Paulden Food Bank provides groceries to families in need
United Way donates funds for new walk-in freezer unit
COVID-19: HELPING OTHERS
As the coronavirus pandemic has slammed the country this year, especially in low-income communities, many charity organizations and companies have participated in helping those in need during these tough times.
Paulden Food Bank is doing its part to ensure every family in the surrounding area has enough to eat by providing food every Thursday at Paulden Christian Fellowship Church.
The Paulden Christian Fellowship started in 1994 as food was stored in the church’s attic and was occasionally given out to families who were in need. This makeshift food bank eventually grew, and in 1995, it transformed into an official food bank on the lot next to the church building on 194 Aspen Road in Paulden.
In 1998, the food bank received a trailer for storing the food and indoor distribution but in 2002 and 2003, church members had to cut back to just emergency food because of lack of funds.
However, the food bank then started doing biweekly distributions in 2004, and in 2006 it went to weekly service that served 15 to 152 households each Thursday. The food and produce is delivered to them from Saint Mary’s Food Bank (SMFB) in Phoenix, as they receive around 814 pounds of food every week.
“I’ve been here going to this church and food bank for 17 years,” said church member and food bank worker Ralph Sabatino. “We started to just grow and I mean, not so long ago, we were doing 80 to 85 families. Last week, I think we did 120 something.”
Today, the Paulden Food Bank is a 501(c)(3) organization and has developed into a staple of the town and has served its purpose exceptionally well during this pandemic, which explains the jump in the number of families picking up food. Under normal circumstances, the food bank will operate inside a building adjacent to the Paulden Christian Fellowship Church, which is now used to store most of the food.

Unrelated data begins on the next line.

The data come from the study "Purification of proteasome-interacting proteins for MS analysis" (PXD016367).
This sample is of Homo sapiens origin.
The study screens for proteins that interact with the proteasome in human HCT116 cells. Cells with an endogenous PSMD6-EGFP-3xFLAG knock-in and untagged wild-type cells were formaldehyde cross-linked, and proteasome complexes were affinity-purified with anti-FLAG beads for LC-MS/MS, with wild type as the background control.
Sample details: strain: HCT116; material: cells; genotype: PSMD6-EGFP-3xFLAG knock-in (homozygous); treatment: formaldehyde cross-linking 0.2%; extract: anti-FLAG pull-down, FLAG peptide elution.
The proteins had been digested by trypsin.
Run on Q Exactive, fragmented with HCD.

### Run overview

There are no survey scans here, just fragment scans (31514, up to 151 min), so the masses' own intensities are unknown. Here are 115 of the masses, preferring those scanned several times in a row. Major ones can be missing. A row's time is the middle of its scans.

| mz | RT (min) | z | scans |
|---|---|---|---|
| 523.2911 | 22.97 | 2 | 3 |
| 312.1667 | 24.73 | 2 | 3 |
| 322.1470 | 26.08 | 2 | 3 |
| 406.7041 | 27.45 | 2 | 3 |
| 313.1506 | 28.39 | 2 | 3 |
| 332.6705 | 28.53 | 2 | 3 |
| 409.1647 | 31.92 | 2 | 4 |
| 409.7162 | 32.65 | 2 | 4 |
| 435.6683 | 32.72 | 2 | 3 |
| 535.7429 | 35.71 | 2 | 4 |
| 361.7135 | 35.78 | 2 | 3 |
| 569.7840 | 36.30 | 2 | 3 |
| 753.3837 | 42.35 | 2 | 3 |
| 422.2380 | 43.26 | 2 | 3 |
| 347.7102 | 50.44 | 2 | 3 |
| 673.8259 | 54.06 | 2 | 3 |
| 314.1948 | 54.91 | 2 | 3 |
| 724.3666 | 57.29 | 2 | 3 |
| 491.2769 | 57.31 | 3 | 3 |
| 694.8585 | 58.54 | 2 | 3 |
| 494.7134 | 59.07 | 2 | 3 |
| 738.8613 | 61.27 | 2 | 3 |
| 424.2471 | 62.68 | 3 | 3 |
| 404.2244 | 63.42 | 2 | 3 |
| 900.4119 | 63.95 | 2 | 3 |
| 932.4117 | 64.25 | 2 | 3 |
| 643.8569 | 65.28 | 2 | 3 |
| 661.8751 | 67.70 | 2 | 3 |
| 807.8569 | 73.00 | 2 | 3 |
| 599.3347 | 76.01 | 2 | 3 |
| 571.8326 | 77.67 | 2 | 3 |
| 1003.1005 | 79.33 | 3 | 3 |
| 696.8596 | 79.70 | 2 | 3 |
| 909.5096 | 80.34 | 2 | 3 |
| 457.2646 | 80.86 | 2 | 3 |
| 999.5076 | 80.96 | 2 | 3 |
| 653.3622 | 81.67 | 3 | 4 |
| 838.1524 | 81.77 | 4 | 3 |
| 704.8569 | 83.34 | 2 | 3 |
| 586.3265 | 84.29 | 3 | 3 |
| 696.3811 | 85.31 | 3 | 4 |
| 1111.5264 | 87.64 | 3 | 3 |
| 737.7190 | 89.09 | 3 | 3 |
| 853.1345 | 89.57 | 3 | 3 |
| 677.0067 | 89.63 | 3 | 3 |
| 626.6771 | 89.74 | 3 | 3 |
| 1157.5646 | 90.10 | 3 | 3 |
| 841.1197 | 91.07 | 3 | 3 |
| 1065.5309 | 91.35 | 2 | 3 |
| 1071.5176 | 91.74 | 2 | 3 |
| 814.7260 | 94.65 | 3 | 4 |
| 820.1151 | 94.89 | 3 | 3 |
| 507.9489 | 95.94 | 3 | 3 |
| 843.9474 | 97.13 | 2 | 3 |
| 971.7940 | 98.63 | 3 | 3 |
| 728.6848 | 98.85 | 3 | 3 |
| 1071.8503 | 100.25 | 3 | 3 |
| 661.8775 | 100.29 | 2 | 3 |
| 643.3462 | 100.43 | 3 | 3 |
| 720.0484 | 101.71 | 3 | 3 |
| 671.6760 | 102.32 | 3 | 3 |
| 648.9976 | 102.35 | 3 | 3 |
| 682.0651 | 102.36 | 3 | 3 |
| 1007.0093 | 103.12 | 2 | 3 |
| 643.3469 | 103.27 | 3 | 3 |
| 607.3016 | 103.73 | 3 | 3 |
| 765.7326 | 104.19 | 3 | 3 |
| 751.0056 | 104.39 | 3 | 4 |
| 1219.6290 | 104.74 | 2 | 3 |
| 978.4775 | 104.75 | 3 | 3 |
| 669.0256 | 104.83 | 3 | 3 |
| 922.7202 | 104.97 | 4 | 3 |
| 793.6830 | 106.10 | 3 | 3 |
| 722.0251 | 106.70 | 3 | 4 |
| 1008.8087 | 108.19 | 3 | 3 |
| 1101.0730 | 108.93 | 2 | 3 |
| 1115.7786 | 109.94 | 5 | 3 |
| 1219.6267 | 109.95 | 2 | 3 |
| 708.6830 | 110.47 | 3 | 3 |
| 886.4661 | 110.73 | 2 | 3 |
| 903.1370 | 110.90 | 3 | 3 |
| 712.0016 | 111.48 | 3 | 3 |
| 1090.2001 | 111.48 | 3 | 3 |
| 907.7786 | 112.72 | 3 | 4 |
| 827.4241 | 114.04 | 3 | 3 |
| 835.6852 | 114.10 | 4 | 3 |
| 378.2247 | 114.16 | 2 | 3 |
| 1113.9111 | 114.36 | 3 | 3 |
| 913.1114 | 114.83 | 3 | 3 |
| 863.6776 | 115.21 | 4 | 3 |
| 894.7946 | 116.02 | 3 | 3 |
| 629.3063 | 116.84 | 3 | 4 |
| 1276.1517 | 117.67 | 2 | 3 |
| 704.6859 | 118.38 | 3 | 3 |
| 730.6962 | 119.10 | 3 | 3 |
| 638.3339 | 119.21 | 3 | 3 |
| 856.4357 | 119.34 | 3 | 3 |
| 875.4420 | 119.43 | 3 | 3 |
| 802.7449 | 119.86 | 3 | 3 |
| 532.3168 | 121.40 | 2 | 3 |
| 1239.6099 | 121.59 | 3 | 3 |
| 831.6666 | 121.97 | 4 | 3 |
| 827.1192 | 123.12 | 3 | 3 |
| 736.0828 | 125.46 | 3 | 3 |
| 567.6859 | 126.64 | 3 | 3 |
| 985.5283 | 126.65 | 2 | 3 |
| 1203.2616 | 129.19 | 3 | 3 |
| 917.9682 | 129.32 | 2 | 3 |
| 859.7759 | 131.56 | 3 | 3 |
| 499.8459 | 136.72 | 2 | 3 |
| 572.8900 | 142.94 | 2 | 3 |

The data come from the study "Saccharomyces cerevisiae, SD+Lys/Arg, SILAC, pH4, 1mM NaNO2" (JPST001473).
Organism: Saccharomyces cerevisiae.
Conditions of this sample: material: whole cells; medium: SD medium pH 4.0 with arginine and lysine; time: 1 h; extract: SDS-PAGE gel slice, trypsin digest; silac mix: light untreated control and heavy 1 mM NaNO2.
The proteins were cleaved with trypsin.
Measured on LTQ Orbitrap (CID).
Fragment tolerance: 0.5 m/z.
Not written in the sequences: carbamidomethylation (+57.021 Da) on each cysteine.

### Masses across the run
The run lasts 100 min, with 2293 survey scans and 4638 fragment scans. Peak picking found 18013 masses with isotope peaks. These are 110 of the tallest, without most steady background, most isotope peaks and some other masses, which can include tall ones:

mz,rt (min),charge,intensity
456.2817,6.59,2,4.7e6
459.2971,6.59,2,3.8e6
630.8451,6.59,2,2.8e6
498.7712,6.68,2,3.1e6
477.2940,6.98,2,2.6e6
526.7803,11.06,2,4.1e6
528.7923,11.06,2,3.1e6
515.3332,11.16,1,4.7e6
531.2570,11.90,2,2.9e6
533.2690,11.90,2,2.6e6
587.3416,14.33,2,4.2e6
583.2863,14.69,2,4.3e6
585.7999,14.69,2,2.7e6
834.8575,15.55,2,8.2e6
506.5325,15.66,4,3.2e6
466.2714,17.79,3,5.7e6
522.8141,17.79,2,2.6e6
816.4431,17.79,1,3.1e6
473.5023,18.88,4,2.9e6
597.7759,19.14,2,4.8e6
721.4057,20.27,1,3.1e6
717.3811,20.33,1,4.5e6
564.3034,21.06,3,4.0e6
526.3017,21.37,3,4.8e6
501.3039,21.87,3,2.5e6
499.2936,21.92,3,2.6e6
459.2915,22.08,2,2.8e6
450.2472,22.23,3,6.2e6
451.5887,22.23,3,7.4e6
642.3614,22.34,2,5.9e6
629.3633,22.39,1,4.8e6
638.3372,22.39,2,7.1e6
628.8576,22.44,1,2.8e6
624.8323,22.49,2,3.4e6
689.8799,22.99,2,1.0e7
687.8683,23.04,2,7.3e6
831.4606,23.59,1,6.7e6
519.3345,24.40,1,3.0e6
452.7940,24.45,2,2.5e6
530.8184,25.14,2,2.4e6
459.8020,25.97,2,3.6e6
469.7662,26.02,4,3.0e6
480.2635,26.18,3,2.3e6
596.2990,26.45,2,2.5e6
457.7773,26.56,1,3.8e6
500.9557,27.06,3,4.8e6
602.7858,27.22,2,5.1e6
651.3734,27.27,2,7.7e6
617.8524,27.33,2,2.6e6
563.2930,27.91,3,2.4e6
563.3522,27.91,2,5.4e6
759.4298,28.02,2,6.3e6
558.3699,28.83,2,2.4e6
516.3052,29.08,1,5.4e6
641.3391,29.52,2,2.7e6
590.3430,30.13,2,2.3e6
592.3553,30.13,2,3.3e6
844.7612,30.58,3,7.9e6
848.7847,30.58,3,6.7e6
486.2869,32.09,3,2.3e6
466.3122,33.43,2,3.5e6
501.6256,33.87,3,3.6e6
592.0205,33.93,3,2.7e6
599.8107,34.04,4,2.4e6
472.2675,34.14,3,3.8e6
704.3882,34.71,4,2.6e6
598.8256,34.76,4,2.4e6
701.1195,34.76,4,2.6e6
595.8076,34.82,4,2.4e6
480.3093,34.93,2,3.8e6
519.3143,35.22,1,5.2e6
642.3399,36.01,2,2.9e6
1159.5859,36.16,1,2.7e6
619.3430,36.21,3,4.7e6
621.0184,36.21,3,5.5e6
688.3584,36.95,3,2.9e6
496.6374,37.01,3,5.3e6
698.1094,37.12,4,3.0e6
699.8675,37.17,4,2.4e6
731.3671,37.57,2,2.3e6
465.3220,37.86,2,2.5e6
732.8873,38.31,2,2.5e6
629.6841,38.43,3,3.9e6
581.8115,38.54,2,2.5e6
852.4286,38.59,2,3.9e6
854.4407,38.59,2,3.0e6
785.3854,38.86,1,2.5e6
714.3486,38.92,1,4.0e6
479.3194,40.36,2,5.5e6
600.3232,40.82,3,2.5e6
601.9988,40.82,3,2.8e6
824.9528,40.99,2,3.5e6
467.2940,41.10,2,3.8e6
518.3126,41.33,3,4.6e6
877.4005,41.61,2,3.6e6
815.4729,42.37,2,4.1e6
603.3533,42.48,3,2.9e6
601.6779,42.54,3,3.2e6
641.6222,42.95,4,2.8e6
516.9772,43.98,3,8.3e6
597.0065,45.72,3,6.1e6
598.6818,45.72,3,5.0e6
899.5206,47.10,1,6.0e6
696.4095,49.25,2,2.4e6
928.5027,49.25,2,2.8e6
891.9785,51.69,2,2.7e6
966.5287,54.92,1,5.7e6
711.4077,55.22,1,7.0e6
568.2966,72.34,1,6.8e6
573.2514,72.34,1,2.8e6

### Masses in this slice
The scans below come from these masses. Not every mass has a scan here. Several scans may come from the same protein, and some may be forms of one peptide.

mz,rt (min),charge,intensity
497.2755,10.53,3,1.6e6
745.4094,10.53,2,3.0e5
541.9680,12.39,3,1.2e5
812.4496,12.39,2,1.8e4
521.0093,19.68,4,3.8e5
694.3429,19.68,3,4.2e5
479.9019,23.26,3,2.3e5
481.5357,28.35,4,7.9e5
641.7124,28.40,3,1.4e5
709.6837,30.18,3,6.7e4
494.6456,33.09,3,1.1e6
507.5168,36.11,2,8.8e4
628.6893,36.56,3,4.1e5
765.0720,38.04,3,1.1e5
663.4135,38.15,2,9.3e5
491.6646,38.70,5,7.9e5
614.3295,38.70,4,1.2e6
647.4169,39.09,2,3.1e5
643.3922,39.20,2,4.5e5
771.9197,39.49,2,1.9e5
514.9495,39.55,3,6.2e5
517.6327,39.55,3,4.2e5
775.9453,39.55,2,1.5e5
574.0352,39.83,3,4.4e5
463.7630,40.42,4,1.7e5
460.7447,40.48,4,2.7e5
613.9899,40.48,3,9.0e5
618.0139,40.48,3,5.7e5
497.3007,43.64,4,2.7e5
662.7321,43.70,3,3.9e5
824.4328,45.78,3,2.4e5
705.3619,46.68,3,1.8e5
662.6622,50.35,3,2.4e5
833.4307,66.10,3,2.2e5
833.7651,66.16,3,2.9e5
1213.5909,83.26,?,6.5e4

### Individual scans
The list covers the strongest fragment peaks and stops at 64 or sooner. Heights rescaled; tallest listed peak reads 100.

Due to the pandemic though, the food bank was forced to switch gears and transition to operating right outside the same building under a tent. Every Thursday from 10 a.m. to around 3 or 4 p.m., families will sign in and then line up around the building.
They are then given a small cart to help them carry the groceries, which are given to them by workers when they walk by a row of tables. The families are given generous portions of meats, fruits, vegetables and grains. Finally, food bank workers will then help families load their food into their vehicles.
Sabatino said that whatever food is left over after the day is sent out to different outreaches.
UNITED WAY DONATION
The United Way of Yavapai County began in 1987, organized by volunteers to raise money to help operate local charities. It remains a volunteer-driven organization that operates independently of all, meaning all the money it raises in the community stays in the community.
The Paulden Food Bank applied for one of United Way’s grants and wound up receiving a $10,000 donation, which will be used to purchase a brand new walk-in freezer unit. The new much-needed unit will be installed into their building in a few weeks and will be used to store more food, specifically meats, to better serve the community during these unprecedented times.
“We just want to say thanks for all [United Way’s] help,” Paulden Food Bank director Tom Oliver said. “They were able to help us through the coronavirus, keep the food coming in, stock out shelves and getting us a freezer.”
In addition to the $10,000 for the new freezer, United Way also donated another few thousand dollars that will be used for food and renovations to the food bank building. This will definitely come in handy in November and December when the food bank gives out holiday boxes for Thanksgiving and Christmas for approximately 150 families.
For more information on the Paulden Food Bank, please call 928-499-5240.
Aaron Valdez is a reporter for Prescott News Network. Follow him on Twitter at @Valaaron_94. Email email@example.com or call 928-445-3333, ext. 2031.